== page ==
13:42 do you mean if it is lazy?

13:43 * technomancy resists a snarky comment about how one line ought to be enough for anyone's lambda

13:44 rhickey__: durka: apply requires x be supplied to foo as a seq, reduce may hand foo to x for more efficient internal iteration

13:45 Chouser: ,(let [x (map identity (range 1000000))] (time (reduce + x)))

13:45 clojurebot: 499999500000

13:46 "Elapsed time: 1671.362 msecs"

13:46 Chouser: ,(let [x (range 1000000)] (time (reduce + x)))

13:46 clojurebot: 499999500000

13:46 "Elapsed time: 318.357 msecs"

13:47 rhickey__: Chouser: range may be a bad candidate as it optimizes both seq and reduce

13:47 Chouser: ,(let [x (vec (range 1000000))] (time (reduce + x)))

13:47 clojurebot: 499999500000

13:47 "Elapsed time: 238.569 msecs"

13:48 rhickey__: as a general rule I would say prefer reduce, except for str, as 1 str of n things is more efficient than n-1 strs of 2 things

13:48 Chouser: but if you use 'apply +', + will turn around and use reduce so you're still covered.

13:50 rhickey__: Chouser: still, prefer reduce, it will engender good habits and ways of thinking about things, apply is just for when you have the args for a single call in a seq already

13:52 Chouser: yessir

13:55 rhickey__: Sorry, didn't mean to be pedantic, just working on lfe/streams stuff and wondering if people really get reduce, since they'll need to

13:59 Chouser: I guess I should have said "ok" if I didn't want to sound injured. No need to apologize.

13:59 is reduce any harder to get than map?

14:00 rhickey__: I see lots of loop/recur where reduce would do

14:00 Chouser: ah, I see.

14:01 burkelibbey: People usually seem to have a little more trouble "getting" reduce.

14:02 rhickey__: for all those following yesterday's stream conversation, unification is definitely out. Just too much of a mismatch to have map be pure on seqs and mutating on streams

14:02 burkelibbey: So that means... nil punning stays, right?

14:02 Chouser: I wonder if 'reduce' could be rolled into 'for' somehow. People unfamiliar with functional programming seem to be more comfortable with 'for' at least at first.

14:03 (for [i (range 10) :reduce +] ?)

14:04 rhickey__: burkelibbey: nil punning safe for now, but as I said yesterday, fully lazy seqs are independent of streams, but unification would have allowed both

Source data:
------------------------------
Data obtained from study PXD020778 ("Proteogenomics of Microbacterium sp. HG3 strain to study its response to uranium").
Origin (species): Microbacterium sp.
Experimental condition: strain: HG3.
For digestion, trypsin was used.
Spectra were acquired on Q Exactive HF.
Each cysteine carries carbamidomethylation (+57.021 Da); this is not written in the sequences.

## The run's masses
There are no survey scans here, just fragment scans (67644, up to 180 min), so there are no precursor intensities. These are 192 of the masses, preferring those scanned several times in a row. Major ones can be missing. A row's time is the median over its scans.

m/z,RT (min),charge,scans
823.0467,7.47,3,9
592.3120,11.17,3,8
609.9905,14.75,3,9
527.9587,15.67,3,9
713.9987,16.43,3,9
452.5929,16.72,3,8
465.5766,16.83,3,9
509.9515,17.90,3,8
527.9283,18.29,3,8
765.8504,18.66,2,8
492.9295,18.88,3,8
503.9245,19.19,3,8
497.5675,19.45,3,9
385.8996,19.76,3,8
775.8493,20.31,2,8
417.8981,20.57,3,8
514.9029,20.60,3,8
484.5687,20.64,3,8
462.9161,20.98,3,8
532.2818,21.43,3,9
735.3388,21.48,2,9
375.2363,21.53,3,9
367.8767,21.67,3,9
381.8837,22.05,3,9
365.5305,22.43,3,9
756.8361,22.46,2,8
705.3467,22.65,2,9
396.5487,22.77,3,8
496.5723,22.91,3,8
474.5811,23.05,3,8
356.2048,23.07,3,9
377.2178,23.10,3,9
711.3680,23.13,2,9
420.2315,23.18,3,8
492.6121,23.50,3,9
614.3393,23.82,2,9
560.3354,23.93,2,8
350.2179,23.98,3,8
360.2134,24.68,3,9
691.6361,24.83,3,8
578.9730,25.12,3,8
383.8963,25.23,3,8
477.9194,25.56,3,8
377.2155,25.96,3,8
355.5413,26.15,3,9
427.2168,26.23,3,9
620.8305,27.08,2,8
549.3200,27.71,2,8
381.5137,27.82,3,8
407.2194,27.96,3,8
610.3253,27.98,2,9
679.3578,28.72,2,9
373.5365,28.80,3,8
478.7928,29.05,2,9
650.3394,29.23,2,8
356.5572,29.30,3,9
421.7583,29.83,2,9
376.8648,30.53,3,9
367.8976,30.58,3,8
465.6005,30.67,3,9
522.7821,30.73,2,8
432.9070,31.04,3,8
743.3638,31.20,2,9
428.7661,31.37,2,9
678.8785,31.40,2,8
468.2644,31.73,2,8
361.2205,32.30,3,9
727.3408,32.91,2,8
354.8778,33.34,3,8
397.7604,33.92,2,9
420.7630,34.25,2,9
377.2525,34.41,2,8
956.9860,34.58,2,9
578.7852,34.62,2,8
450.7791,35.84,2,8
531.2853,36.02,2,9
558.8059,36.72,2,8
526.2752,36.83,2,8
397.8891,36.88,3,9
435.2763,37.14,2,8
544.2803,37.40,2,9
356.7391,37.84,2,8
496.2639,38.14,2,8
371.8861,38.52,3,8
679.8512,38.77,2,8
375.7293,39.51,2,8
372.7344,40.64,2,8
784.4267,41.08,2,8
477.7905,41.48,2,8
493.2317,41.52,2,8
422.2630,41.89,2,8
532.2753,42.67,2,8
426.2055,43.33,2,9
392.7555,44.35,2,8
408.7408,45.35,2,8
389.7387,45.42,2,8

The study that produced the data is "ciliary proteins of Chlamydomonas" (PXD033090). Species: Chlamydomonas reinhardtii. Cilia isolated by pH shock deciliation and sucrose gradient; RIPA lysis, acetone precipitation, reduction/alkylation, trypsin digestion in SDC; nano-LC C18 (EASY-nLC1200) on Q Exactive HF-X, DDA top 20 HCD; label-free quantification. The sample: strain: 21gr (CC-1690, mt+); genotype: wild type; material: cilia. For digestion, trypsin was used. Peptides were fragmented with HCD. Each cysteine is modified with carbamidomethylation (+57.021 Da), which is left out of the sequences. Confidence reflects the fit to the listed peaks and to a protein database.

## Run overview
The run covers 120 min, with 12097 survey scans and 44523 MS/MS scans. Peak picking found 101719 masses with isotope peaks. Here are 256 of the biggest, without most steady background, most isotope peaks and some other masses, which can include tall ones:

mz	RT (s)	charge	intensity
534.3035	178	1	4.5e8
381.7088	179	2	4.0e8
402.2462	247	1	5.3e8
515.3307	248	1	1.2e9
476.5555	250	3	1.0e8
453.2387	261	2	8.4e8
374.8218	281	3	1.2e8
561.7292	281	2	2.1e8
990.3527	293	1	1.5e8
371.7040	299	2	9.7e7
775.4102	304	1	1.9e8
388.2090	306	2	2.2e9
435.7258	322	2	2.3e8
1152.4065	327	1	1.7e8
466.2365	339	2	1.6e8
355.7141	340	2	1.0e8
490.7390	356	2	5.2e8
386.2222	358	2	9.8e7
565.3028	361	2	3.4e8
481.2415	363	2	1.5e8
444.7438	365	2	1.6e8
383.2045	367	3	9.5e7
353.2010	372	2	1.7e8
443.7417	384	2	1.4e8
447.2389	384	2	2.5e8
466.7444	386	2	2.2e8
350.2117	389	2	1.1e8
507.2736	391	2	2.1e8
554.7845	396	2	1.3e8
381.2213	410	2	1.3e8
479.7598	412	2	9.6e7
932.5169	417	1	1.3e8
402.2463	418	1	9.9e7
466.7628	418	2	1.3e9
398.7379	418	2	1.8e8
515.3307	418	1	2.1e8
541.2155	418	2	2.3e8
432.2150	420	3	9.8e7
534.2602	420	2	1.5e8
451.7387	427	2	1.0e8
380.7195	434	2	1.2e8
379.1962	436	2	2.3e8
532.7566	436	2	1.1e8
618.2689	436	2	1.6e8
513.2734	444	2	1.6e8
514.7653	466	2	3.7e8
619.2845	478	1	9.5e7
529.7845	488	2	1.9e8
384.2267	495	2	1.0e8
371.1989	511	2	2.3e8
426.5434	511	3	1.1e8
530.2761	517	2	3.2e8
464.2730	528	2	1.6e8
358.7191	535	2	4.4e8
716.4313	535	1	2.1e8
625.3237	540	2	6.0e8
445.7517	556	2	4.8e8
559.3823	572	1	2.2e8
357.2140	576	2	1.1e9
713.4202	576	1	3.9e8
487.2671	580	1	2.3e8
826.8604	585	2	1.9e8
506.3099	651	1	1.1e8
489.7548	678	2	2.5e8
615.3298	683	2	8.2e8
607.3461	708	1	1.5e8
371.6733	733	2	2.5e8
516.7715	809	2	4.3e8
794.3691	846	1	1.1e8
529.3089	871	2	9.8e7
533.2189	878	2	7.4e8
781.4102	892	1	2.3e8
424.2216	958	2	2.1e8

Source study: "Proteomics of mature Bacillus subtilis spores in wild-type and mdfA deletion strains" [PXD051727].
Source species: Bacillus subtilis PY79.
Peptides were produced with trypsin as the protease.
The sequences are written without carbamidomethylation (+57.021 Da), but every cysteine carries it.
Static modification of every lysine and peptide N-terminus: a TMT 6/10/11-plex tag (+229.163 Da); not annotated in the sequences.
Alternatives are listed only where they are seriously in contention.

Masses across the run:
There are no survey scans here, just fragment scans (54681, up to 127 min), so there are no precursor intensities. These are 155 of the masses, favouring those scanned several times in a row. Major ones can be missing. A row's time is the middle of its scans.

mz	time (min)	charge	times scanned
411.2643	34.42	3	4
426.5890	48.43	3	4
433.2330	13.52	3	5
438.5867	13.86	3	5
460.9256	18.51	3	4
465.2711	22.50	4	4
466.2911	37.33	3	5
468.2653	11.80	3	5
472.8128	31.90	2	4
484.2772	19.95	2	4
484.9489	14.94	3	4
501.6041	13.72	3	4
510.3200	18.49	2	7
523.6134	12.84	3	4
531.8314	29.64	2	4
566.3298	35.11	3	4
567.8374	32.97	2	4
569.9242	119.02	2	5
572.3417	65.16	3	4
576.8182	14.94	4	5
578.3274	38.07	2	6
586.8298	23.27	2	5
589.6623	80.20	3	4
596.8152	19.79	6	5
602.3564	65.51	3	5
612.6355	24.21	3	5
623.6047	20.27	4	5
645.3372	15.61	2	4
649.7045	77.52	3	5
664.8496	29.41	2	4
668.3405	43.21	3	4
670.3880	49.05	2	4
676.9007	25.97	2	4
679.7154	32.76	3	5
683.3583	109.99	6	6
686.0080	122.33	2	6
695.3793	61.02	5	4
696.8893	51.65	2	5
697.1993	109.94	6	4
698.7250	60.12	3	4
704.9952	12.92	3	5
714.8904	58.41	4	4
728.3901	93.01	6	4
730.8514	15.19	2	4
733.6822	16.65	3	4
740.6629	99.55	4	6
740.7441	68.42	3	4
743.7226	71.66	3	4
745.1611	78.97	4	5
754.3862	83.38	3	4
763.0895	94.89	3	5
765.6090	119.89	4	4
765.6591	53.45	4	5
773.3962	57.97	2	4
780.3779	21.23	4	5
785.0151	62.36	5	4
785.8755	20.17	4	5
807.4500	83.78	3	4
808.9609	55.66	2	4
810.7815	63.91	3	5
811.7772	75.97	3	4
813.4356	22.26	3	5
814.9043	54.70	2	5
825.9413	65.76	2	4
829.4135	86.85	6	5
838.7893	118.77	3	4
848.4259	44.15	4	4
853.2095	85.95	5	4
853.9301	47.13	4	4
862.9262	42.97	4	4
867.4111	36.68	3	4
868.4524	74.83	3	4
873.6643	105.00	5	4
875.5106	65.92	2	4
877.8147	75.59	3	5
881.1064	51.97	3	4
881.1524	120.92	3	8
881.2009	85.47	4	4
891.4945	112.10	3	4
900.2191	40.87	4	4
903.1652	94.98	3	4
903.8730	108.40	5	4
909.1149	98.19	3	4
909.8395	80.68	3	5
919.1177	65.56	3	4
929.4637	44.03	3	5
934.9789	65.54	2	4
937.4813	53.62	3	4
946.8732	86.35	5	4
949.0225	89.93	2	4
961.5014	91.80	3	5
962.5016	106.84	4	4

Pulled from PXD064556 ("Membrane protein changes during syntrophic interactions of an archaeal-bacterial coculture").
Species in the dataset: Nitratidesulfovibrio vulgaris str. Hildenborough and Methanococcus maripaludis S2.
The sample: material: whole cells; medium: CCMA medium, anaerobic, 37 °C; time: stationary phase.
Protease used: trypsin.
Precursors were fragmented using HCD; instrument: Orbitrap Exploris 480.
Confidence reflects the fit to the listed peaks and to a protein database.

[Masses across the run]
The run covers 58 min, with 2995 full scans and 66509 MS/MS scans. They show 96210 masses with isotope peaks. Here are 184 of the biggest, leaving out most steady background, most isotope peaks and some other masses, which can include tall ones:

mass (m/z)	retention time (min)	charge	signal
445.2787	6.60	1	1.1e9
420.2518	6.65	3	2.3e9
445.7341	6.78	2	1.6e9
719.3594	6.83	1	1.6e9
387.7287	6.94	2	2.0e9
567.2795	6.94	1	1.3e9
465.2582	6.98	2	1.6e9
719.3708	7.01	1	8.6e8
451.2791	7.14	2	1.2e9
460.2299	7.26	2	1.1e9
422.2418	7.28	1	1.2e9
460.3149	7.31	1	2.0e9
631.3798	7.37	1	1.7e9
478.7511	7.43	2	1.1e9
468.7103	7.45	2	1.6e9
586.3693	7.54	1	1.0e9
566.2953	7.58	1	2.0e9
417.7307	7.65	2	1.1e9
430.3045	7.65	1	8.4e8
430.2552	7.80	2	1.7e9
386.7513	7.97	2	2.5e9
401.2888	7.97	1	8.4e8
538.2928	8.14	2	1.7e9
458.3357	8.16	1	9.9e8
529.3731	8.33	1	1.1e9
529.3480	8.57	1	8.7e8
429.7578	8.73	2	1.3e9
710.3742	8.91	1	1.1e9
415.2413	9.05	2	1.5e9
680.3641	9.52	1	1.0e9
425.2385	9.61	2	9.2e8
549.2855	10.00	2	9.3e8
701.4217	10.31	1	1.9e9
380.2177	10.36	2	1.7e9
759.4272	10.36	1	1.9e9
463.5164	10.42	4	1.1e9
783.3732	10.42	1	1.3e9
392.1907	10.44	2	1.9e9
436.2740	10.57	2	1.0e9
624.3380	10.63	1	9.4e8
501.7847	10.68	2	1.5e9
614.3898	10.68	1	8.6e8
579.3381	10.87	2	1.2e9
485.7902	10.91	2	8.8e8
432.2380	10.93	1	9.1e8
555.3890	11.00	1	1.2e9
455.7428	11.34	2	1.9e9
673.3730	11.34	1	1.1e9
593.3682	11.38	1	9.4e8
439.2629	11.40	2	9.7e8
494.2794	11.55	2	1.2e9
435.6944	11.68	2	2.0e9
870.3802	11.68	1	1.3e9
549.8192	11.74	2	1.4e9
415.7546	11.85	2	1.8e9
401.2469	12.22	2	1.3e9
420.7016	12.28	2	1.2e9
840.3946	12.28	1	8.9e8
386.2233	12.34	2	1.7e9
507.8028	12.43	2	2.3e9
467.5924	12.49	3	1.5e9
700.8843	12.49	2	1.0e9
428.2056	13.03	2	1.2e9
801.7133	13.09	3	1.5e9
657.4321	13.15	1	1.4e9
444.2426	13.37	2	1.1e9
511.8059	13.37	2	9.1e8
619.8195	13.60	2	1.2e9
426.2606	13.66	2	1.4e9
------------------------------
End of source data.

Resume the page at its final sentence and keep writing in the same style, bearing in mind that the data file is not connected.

14:04 Chouser: (for [i (range 10) :reduce (+ i old-i?)] ?)

14:04 * Chouser will stop thinking out loud

14:05 rhickey__: :)

14:06 technomancy: was a decision reached on whether streams would be in 1.0 or not?

14:07 rhickey__: technomancy: I need to figure out if they require any breaking changes

14:10 technomancy: gotcha. just curious; I don't feel strongly either way.

14:10 Chouser: (for [i (range 10)] (+ i (previous i 0))) is so much easier to understand than (reductions + 0 (range 10)) :-P

14:13 rhickey__: Chouser: http://www.lispworks.com/documentation/HyperSpec/Body/06_ac.htm

14:15 http://www.lispworks.com/documentation/HyperSpec/Body/m_loop.htm

14:15 when you're ready to go really crazy with for

14:15 Lau_of_DK: I miss that loop :)

14:15 rhickey__: Lau_of_DK: not coming any time soon, loop is probably more complex than all of Clojure!

14:16 * Chouser sees where the path leads, and gets off while he still can.

14:16 Chouser: no thank you.

14:16 Lau_of_DK: hehe, really? thats surprising... I also remember using it while relying heavily on sideeffects

14:16 * technomancy is glad to hear that about CL's loop

14:17 technomancy: it's a good example of how you can do pretty much anything in Lisp syntax, but it's also a good example of why restraint in such an endeavor is important.

14:17 danlarkin: isn't there a project on github implementing LOOP in clojure? I might be wrong though, since I can't find it..

14:17 Lau_of_DK: rhickey__: I think you made a really good point about nil punning yesterday, are you looking to implement the proposed changes anytime soon ?

14:18 danlarkin: oh, nevermind, I'm thinking of FORMAT :)

14:18 Chouser: Lau_of_DK: 14:02 < rhickey__> for all those following yesterday's stream conversation, unification is definitely out. Just too much of a mismatch to have map be pure on seqs and mutating on streams

14:18 rhickey__: Lau_of_DK: there are no proposed changes yet, just wanted to see how people felt about it

14:18 Lau_of_DK: danlarkin: If you ran loop in something like SBCL, and stored all the results and calculations in an SQL table, then technically ClojureQL could be the project your looking for :)

14:18 rhickey__: ok... just sounded interesting

14:18 Chouser: thanks

14:19 joma: deos clojure have arrays or I use ajava arrays then? if i wanted to write a matrix-lib in clojure(just for fun I kno there a re good java ones), what would I use? vectors of vectors? vectors dont have O(1) access right? would I use dicts?

14:19 Chouser: Lau_of_DK: but there's a branch in svn for the streams stuff, if you want to play with it.

14:19 Lau_of_DK: cool

14:19 gnuvince_: joma: vectors have O(log32 n) random access

14:19 Which is pretty good

14:20 ,(/ (Math/log 1e10) (Math/log 32))

14:20 clojurebot: 6.643856189774725

14:20 Chousuke: maybe not acceptable for a matrix lib though

14:20 Chouser: how big would your matrix be!?

14:21 vectors are more "fun" in clojure than java arrays are.

14:22 rhickey__: Chouser: streams branch not ready for use yet

14:22 Chouser: ok

14:22 rhickey__: only about 1/3 is up

14:22 some Java stuff, no clj stuff

14:23 Chousuke: Chouser: sometimes you have really huge matrices :)

14:24 but I'm sure there are plenty of high-performance java matrix packages